Further Musings Of Merville’s Life
It’s going to feel strange copying Mum’s writing now that she has left us, but I undertook to share her words way back when I asked her to write them. My intention was always to write a book about her. Whether I ever succeed in doing that or not, I feel I am honouring Merville’s life now by continuing her story here at least until the end of her musings. I’m hoping with the help of my sister and brother’s memories I can continue chronicalling so much more of her life.
I wasn’t surprised to notice my arrival into the world was scarcely mentioned in her journal. “Anne was born 1953. Janet was 6, Kevin 4 1/2. Mrs Driscol kept house while I was in the home.”
But how can I take any umbrage at her for that? Mum wasn’t the type to wax lyrical about anything. She was much too pragmatic and down to earth. I’m thinking back now, trying to remember a time when she expressed much emotion, and can’t. That makes me wonder if she’d learned as a child to keep emotion tightly inside her least she be berated by older siblings. If this was the case, as I suspect, at least they never destroyed her ability to laugh and enjoy life. Those who loved her didn’t need displays of affection. Love from Merville shone through everything she did for us.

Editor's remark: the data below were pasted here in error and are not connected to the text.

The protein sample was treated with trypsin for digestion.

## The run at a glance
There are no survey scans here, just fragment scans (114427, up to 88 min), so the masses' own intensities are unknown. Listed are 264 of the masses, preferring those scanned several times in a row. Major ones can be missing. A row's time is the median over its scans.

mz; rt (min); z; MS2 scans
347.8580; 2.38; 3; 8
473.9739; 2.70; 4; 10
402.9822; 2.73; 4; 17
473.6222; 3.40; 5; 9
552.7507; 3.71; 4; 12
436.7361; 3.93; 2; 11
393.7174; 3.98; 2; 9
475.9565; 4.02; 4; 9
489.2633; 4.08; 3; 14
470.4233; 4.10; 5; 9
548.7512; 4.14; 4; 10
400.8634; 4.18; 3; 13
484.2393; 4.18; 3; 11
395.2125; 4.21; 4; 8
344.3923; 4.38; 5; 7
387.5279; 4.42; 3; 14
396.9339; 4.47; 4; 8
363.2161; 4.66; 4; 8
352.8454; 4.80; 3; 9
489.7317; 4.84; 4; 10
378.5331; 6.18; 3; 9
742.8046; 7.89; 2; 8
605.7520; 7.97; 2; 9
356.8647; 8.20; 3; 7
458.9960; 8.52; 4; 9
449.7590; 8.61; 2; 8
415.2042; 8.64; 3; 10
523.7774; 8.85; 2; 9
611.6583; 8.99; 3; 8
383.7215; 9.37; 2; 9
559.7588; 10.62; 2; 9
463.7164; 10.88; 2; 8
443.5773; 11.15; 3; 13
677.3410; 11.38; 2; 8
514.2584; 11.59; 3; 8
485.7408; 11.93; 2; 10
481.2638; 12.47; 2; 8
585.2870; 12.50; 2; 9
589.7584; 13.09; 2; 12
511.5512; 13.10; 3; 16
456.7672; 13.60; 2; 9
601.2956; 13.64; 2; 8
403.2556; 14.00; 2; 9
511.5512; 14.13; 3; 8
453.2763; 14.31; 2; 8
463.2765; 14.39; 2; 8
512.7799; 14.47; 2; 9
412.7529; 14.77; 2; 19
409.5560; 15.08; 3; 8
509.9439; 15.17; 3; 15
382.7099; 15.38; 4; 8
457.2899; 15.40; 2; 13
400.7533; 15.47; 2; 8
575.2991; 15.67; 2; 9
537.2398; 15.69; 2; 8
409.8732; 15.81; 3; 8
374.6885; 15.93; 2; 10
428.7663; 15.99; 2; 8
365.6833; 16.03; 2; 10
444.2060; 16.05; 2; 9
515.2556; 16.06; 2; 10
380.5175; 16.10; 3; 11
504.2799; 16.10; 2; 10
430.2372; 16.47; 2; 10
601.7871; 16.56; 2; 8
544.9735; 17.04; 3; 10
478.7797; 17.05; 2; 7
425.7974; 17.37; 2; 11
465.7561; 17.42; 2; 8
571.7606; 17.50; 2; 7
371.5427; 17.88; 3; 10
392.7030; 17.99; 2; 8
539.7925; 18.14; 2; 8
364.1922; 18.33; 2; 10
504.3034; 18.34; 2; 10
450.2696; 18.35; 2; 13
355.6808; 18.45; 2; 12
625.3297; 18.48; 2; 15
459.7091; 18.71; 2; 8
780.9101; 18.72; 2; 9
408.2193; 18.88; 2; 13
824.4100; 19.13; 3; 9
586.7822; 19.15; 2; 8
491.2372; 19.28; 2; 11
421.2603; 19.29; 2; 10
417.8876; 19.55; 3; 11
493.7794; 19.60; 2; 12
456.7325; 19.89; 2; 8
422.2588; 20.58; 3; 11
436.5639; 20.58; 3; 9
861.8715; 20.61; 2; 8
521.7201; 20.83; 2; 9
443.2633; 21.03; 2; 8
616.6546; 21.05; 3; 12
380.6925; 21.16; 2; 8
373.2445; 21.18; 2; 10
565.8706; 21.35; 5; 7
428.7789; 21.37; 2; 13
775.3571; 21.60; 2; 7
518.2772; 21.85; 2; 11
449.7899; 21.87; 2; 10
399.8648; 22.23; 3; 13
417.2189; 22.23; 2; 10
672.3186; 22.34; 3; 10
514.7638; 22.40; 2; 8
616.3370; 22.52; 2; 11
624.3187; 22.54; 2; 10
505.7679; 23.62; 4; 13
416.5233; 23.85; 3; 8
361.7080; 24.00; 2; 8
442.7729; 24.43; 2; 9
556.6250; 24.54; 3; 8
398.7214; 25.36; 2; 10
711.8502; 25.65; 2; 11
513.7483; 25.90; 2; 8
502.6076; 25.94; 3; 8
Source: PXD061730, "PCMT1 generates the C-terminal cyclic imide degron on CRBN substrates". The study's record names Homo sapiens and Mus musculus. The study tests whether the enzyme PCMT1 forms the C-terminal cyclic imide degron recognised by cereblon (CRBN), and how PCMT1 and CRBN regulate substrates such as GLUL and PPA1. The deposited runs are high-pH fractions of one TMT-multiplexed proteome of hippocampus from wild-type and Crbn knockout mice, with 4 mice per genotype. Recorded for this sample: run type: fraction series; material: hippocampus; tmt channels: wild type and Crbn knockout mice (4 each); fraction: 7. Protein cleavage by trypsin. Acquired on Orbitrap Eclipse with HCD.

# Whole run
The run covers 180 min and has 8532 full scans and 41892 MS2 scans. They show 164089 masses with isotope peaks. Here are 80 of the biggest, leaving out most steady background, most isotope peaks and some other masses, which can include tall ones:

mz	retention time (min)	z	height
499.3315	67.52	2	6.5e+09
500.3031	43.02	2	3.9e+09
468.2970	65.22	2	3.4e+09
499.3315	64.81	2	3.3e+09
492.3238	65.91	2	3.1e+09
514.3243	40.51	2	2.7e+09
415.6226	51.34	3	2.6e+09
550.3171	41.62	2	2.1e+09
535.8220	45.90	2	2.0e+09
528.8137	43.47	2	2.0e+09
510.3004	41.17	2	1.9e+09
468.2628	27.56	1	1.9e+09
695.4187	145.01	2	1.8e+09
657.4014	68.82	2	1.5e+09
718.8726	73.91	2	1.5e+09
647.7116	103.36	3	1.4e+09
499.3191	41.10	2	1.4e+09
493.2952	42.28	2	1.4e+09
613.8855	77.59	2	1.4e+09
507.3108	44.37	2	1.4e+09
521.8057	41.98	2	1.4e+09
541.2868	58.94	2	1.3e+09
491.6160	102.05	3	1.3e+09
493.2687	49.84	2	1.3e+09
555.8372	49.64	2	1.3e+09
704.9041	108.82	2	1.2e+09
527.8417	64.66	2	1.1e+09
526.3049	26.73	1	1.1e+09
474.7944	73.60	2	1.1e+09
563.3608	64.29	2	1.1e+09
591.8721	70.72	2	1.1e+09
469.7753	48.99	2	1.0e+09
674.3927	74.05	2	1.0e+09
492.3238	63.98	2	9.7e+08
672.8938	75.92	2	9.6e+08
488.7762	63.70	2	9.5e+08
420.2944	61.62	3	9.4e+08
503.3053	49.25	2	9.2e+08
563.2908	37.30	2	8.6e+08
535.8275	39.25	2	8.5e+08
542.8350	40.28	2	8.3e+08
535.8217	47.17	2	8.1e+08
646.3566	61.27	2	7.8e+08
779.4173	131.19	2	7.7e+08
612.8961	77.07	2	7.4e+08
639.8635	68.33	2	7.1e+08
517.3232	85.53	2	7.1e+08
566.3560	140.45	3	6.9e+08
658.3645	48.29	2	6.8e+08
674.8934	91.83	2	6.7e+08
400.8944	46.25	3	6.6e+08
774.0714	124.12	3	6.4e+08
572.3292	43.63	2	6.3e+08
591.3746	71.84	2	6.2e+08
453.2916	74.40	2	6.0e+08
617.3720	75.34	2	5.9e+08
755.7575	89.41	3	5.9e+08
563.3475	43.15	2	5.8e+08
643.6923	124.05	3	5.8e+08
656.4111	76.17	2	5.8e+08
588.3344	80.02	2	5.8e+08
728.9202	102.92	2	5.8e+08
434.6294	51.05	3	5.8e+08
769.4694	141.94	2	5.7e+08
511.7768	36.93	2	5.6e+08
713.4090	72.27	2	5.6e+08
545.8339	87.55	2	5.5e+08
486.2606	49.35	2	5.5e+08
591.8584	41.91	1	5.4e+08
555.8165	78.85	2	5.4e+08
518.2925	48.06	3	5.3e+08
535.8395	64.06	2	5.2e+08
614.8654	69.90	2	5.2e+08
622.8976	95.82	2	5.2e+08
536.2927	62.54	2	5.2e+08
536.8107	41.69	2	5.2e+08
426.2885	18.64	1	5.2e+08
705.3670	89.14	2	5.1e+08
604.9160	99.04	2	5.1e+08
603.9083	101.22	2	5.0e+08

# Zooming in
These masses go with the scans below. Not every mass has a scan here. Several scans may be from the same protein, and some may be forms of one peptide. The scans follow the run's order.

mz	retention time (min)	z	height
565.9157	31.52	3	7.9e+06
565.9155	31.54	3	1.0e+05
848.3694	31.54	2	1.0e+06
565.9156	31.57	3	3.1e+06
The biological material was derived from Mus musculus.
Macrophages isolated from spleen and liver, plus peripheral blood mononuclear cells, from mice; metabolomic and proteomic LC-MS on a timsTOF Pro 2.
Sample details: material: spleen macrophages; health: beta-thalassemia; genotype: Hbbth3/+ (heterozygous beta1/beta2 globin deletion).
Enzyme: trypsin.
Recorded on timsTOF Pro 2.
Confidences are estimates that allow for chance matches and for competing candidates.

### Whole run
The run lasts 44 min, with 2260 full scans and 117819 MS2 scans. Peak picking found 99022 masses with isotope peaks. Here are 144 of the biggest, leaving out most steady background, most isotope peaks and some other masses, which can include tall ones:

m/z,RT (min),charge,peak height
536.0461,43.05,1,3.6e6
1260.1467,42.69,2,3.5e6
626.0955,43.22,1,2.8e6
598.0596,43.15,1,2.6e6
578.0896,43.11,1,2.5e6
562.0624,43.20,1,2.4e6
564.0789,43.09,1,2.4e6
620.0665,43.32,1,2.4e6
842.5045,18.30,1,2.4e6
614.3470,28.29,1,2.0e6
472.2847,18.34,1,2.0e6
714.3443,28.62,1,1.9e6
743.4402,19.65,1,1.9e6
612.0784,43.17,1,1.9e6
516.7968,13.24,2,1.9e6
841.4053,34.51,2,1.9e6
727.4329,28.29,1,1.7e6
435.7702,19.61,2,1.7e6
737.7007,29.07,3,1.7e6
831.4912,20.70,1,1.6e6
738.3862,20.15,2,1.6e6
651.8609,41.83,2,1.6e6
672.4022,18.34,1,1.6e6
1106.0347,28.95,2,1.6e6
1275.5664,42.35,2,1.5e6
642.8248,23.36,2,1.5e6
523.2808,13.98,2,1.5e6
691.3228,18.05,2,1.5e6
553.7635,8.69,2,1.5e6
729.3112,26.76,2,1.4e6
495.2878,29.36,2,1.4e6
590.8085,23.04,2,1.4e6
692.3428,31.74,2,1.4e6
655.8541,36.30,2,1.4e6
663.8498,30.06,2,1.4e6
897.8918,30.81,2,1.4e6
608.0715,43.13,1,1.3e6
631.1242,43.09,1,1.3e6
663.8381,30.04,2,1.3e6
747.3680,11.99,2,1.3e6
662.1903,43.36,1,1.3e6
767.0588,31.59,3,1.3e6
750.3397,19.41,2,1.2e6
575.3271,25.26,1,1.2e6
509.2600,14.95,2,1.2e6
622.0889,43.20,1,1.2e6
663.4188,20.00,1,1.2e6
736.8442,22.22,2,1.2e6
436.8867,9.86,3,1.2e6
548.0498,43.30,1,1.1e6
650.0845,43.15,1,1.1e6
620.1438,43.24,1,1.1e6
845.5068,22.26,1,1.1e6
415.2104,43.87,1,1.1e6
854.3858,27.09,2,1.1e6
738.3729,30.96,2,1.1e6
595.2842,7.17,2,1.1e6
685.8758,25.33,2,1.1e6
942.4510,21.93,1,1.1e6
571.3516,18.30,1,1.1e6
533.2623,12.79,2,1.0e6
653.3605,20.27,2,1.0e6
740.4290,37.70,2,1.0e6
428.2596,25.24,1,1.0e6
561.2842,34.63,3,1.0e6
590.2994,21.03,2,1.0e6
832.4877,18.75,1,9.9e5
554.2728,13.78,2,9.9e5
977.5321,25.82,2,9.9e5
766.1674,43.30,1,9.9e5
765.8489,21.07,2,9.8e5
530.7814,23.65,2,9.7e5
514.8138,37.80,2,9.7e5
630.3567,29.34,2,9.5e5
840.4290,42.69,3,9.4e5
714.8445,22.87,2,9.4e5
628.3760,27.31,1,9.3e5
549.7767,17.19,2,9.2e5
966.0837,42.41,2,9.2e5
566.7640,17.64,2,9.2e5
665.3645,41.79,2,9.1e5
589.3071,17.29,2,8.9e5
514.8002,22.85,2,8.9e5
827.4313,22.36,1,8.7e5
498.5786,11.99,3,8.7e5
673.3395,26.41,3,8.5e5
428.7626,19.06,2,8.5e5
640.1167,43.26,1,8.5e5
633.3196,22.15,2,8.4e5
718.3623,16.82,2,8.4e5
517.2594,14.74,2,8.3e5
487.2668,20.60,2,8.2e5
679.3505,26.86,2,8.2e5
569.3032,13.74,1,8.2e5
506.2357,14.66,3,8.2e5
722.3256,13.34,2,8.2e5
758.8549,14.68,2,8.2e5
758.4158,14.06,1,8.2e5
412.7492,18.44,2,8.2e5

“In the summer we went along the road to the Waimumu Stream which was lovely clear water.
The bigger boys (of the neighbourhood) would build a dam and make a nice pool for them to play in and they did have lots of fun. One night Ken Malcolm was staying with us and he went fishing and caught an eel. The kids were quite excited about it. We took it home and cooked it and gave it to the hens to eat.”
“The grocer van came round once a week but we had to go to the butcher shop for our meat. We had to walk or bike in those days but 1 1/2 miles didnt seem far as we were used to it. I pushed the pram when kids were small going to Plunket. I also went to Gore sometimes by train and just put the pram in guards van and could get back to Mataura in another later. Could also go to Invercargill by train in the morning and back again at night. Hard to believe now that trains ran so often.”